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Rights + Justice

‘We Know We Are at a Crossroads’: Youth on Strike for the Climate

On Friday, they walked out of class to make their voices heard.

Gabrielle Plonka and Jackie Dives 18 Mar

Gabrielle Plonka is a Langara journalism student who is completing a practicum with The Tyee.

Jackie Dives is a freelance photographer currently based in Vancouver.

On Friday, hundreds of students walked out of school and gathered outside the Vancouver Art Gallery to protest inaction on climate change, joining a movement of similar student “strikes” across the planet.

For many, it was the first rally or protest they’d ever attended.

“We are here because we have dreams, we are excited about what a post-carbon world will look like, and we want to commit to building it today, because we know we are at a crossroads,” said organizer Rebecca Hamilton, 16, of the group Sustainabiliteens of Vancouver.

The Tyee was there to ask students the simple question: Why are you marching today?

Read on to hear some of the voices, and see some of the faces, of Vancouver’s School Strike for Climate Emergency.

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All photos by Jackie Dives.

“I’m really feeling enraged that [government officials] haven’t taken action, and that they know that this is happening and still aren’t making the difference. But I’m also feeling happy that all these people are here trying to fight for what they believe in. It’s really inspiring.” — Jackson, 13

“I want to have a future. I know we’ve been given a 10 to 12 year timeline and if something is not done, we’re screwed. So I’m here to bring awareness to what’s happening and hopefully get the government to do something about it. — Sarra, 16

“I’d like to have a future that’s safe, because the way things are going right now it’s not going to be safe. I’ve read articles about how the ocean won’t be healthy enough for us to go into it, without hazmat suits and things like that.... It’s something we have to work on, it’s our duty to take care of the world. It’s our job to take care of everything that we stand for. — Taisia, 16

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All photos by Jackie Dives.

“It’s disappointing that we’ve had a lot of time, people have been talking about [climate change] for 30 years, and nothing has happened. People continue to be so money driven, driven by oil and making money. It’s gotten so much worse, and governments still aren’t taking action. There are still government officials and presidents who don’t believe in climate change. I think it’s just really disappointing.” — Emma, 16

“I figure, as a student social worker, that we need to fight for our youth and fight for their future, because it’s their future and their children’s future that’s at stake. We need to make a difference.” — Caelum, 29

“I’m here to support everyone else that’s here. It’s important to preserve what we have and truly admire it. This is our opportunity to make a better future, or at least the most we can, because past generations have done so much harm to this planet... I’m looking to individually make a difference, even though it may not hit big corporations right now. If I start early, it will hopefully make the whole movement start early.... I’m really excited. I’ve never been to something like this. I’m really glad my first one is something that I’m passionate about.” — Lucy, 18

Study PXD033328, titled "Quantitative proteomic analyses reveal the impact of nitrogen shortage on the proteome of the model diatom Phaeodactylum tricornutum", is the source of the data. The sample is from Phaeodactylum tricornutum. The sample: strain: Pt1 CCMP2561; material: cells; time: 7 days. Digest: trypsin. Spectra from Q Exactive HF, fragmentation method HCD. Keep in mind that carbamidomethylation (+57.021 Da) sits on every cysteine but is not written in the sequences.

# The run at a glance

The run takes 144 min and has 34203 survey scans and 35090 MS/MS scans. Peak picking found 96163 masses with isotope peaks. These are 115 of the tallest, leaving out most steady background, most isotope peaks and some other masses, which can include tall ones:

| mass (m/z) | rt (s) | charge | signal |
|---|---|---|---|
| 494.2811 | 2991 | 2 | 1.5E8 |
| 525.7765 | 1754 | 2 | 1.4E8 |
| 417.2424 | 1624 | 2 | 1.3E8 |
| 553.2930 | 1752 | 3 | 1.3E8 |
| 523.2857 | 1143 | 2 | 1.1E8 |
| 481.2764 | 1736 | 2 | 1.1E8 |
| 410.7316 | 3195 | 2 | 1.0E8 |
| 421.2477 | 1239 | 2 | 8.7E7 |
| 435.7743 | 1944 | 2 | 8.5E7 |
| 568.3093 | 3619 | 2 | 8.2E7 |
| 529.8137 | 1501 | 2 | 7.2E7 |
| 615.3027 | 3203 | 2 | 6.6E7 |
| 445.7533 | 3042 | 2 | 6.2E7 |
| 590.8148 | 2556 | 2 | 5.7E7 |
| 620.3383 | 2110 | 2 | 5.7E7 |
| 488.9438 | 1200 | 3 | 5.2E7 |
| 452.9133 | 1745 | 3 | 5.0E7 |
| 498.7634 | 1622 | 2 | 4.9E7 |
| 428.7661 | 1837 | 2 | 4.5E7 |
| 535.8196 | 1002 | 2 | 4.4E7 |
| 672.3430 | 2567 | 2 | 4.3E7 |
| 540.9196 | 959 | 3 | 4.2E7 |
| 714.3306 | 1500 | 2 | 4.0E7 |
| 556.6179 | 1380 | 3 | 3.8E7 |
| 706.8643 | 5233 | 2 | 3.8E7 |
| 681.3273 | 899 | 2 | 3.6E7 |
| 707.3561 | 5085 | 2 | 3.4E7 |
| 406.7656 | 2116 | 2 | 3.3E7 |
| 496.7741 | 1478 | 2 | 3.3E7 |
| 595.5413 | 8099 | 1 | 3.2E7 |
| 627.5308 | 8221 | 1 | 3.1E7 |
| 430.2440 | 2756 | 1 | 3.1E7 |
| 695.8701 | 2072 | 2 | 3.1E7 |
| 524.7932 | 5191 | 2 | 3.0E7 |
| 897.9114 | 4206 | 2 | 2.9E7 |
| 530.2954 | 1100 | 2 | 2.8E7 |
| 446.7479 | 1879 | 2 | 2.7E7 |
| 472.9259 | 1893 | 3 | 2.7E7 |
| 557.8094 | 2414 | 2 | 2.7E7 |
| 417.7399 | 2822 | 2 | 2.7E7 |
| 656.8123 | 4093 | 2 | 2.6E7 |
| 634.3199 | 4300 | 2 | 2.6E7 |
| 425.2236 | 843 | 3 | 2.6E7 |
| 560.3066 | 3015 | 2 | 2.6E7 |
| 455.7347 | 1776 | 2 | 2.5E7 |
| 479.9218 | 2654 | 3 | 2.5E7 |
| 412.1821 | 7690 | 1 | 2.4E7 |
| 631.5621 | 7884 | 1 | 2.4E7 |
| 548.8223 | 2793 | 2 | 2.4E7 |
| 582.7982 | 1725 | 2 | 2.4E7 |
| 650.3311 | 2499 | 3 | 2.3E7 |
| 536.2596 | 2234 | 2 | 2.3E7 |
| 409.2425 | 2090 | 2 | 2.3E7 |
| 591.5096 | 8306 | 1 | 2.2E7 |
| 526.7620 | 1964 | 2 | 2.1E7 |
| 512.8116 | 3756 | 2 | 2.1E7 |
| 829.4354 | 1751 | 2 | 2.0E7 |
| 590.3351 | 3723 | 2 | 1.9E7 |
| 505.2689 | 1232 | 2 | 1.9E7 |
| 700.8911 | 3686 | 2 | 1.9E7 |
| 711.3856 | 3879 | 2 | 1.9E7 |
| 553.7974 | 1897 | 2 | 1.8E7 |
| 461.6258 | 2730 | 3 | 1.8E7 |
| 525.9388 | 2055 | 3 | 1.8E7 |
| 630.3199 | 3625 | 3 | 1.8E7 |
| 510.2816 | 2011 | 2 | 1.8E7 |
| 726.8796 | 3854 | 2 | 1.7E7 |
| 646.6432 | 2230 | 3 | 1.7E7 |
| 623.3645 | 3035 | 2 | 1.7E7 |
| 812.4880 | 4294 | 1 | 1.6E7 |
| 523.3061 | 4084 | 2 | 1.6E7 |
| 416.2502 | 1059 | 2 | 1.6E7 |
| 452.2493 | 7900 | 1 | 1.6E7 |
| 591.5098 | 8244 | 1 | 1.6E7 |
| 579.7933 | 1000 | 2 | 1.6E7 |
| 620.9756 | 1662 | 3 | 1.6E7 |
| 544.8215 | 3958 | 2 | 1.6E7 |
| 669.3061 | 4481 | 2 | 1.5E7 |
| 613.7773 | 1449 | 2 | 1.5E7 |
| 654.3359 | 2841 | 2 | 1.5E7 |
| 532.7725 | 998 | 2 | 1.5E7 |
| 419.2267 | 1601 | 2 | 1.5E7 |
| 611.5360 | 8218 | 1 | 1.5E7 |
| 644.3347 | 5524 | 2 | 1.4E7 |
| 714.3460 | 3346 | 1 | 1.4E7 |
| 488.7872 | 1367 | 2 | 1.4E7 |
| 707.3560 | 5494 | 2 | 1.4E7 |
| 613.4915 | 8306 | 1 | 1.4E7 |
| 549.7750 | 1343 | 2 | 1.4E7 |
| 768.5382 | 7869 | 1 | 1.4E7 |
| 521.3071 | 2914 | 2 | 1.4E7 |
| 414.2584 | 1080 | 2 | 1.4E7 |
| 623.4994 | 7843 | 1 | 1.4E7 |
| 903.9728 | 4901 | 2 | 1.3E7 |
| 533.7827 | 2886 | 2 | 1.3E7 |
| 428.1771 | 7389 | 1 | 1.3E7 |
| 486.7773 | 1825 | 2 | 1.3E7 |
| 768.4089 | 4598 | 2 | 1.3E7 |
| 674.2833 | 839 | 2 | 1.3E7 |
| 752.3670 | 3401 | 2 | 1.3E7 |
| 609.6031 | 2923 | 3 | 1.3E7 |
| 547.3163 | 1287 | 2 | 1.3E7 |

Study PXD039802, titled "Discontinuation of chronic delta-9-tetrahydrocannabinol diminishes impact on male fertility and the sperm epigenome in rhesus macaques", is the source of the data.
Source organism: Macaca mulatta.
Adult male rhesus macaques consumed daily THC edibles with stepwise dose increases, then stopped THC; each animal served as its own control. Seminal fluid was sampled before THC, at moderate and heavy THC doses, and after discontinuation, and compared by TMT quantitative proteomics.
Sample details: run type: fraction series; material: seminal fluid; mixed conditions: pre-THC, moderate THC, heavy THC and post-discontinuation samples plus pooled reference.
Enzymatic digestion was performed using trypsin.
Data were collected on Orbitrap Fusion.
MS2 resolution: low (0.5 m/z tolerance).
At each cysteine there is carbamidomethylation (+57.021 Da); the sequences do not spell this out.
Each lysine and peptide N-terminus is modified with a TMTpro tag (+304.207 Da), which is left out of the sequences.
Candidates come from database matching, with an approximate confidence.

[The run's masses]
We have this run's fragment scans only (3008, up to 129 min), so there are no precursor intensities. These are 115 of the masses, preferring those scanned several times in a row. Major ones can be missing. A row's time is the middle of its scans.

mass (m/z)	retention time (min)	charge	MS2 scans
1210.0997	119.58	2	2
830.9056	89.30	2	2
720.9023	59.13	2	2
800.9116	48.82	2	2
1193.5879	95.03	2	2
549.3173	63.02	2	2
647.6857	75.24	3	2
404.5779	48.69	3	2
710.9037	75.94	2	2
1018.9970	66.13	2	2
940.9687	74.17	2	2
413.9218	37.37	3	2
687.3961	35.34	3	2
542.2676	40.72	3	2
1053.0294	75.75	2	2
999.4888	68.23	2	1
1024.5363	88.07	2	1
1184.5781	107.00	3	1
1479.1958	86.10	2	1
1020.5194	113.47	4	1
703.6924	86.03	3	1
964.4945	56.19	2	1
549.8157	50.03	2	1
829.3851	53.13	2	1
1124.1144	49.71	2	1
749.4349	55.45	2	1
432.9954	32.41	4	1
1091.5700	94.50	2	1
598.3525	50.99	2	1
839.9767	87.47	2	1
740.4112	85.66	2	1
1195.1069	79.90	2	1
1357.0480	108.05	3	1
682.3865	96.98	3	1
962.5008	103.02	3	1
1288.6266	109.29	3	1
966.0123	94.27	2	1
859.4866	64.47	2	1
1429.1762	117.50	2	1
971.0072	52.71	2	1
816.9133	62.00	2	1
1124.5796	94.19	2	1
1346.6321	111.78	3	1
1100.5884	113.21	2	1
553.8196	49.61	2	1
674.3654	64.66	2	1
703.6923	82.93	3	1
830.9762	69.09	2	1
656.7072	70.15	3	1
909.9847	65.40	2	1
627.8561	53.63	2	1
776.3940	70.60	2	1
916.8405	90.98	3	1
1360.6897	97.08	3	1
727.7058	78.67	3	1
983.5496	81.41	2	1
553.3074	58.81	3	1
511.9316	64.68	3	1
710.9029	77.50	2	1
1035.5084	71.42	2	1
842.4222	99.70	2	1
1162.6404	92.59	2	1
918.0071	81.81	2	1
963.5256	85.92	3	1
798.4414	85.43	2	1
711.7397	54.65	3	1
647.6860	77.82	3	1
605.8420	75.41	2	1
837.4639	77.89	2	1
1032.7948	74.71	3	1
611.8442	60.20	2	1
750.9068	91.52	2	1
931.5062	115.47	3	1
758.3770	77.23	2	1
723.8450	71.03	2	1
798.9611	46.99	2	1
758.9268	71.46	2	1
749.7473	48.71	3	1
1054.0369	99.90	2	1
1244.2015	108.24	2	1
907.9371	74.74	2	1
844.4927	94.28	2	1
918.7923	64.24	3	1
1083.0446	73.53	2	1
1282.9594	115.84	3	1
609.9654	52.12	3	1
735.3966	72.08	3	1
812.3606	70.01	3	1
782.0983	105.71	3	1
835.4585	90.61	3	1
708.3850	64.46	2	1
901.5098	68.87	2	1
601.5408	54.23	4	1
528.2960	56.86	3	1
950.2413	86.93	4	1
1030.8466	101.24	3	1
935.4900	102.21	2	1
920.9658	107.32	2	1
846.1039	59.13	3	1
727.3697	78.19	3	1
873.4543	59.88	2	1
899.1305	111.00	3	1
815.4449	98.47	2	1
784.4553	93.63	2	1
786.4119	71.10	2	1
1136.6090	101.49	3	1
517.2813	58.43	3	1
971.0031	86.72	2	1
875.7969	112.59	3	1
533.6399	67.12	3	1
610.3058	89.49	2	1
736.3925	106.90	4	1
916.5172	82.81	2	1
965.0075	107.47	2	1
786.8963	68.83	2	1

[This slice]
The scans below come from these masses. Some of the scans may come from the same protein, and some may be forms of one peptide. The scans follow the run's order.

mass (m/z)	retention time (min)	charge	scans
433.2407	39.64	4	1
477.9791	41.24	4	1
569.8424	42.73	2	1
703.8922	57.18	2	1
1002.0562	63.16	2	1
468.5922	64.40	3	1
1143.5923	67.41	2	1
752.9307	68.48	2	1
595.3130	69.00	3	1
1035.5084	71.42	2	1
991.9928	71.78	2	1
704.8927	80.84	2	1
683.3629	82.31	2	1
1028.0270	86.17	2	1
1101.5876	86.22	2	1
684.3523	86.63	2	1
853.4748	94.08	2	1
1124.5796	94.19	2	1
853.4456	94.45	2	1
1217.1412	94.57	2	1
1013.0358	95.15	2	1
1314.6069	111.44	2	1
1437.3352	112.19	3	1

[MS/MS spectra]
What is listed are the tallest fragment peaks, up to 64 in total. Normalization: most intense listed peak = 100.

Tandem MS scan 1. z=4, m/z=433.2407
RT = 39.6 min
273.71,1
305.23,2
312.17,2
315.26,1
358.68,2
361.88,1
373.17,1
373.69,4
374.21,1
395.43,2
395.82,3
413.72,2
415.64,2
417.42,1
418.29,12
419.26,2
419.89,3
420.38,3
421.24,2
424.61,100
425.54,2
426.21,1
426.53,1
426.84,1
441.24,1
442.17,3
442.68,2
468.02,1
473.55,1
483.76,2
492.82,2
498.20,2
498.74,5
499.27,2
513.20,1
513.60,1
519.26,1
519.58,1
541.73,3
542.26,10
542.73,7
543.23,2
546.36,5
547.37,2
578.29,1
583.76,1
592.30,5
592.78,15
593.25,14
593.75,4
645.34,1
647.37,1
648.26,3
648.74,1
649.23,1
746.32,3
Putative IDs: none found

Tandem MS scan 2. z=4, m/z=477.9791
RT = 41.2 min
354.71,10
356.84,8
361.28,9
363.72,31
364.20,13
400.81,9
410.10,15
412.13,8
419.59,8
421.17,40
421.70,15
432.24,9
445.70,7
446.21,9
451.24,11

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All photos by Jackie Dives.

“I’m here to get my voice heard. This is a student and a youth march because we’re the future, our planet is eventually for us, so the people making the decisions that will impact how we’re going to respond to climate change, they’re not going to be here for it that much longer, so it makes sense that they might want to have profit over planet. On the other hand, we’re at a very crucial point right now where if we don’t do anything our ecosystem is going to collapse. We’re going to be underwater. We’re at a point where we still have time to go back on all the decisions that we made, and actually save our Earth.” — Emilie, 18

“I know it’s a really important issue and people in power aren’t treating it as so. In 11 years I’ll only be 26 and my life will barely have begun, and I want to have a positive future on a good earth. I’m happy to see how many people are here and how many people care and how many are taking action and coming away from school.” — Megan, 15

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All photos by Jackie Dives.

“It’s our future, and when we grow up we’re going to have to deal with the consequences that the people who are living now are creating, so we’re here to stand up against it.” — Sapphire, 16

“It’s really inspirational to see everyone out here, and the fact that all these youth are coming out and coming together and being one unified front rather than all of this polarity that we’re seeing, I think it’s just really great. I’m very hopeful for the future.” — Claire, 17

“I’m surprised by how many people came. I came last minute. It’s nice to see so many young people. Most people skipped school or are taking time out of their day when they could be doing something else, not participating. Young people are often described as not motivated but clearly they are, to make a difference in something that’s super important.” — Liam, 17

“There’s no ‘planet B’ if this Earth is gone. There’s no other Earth. We can’t come back and erase it. It’s not a video game. We can’t respawn, we don’t have multiple lives.” — Sevek, 14  [Tyee]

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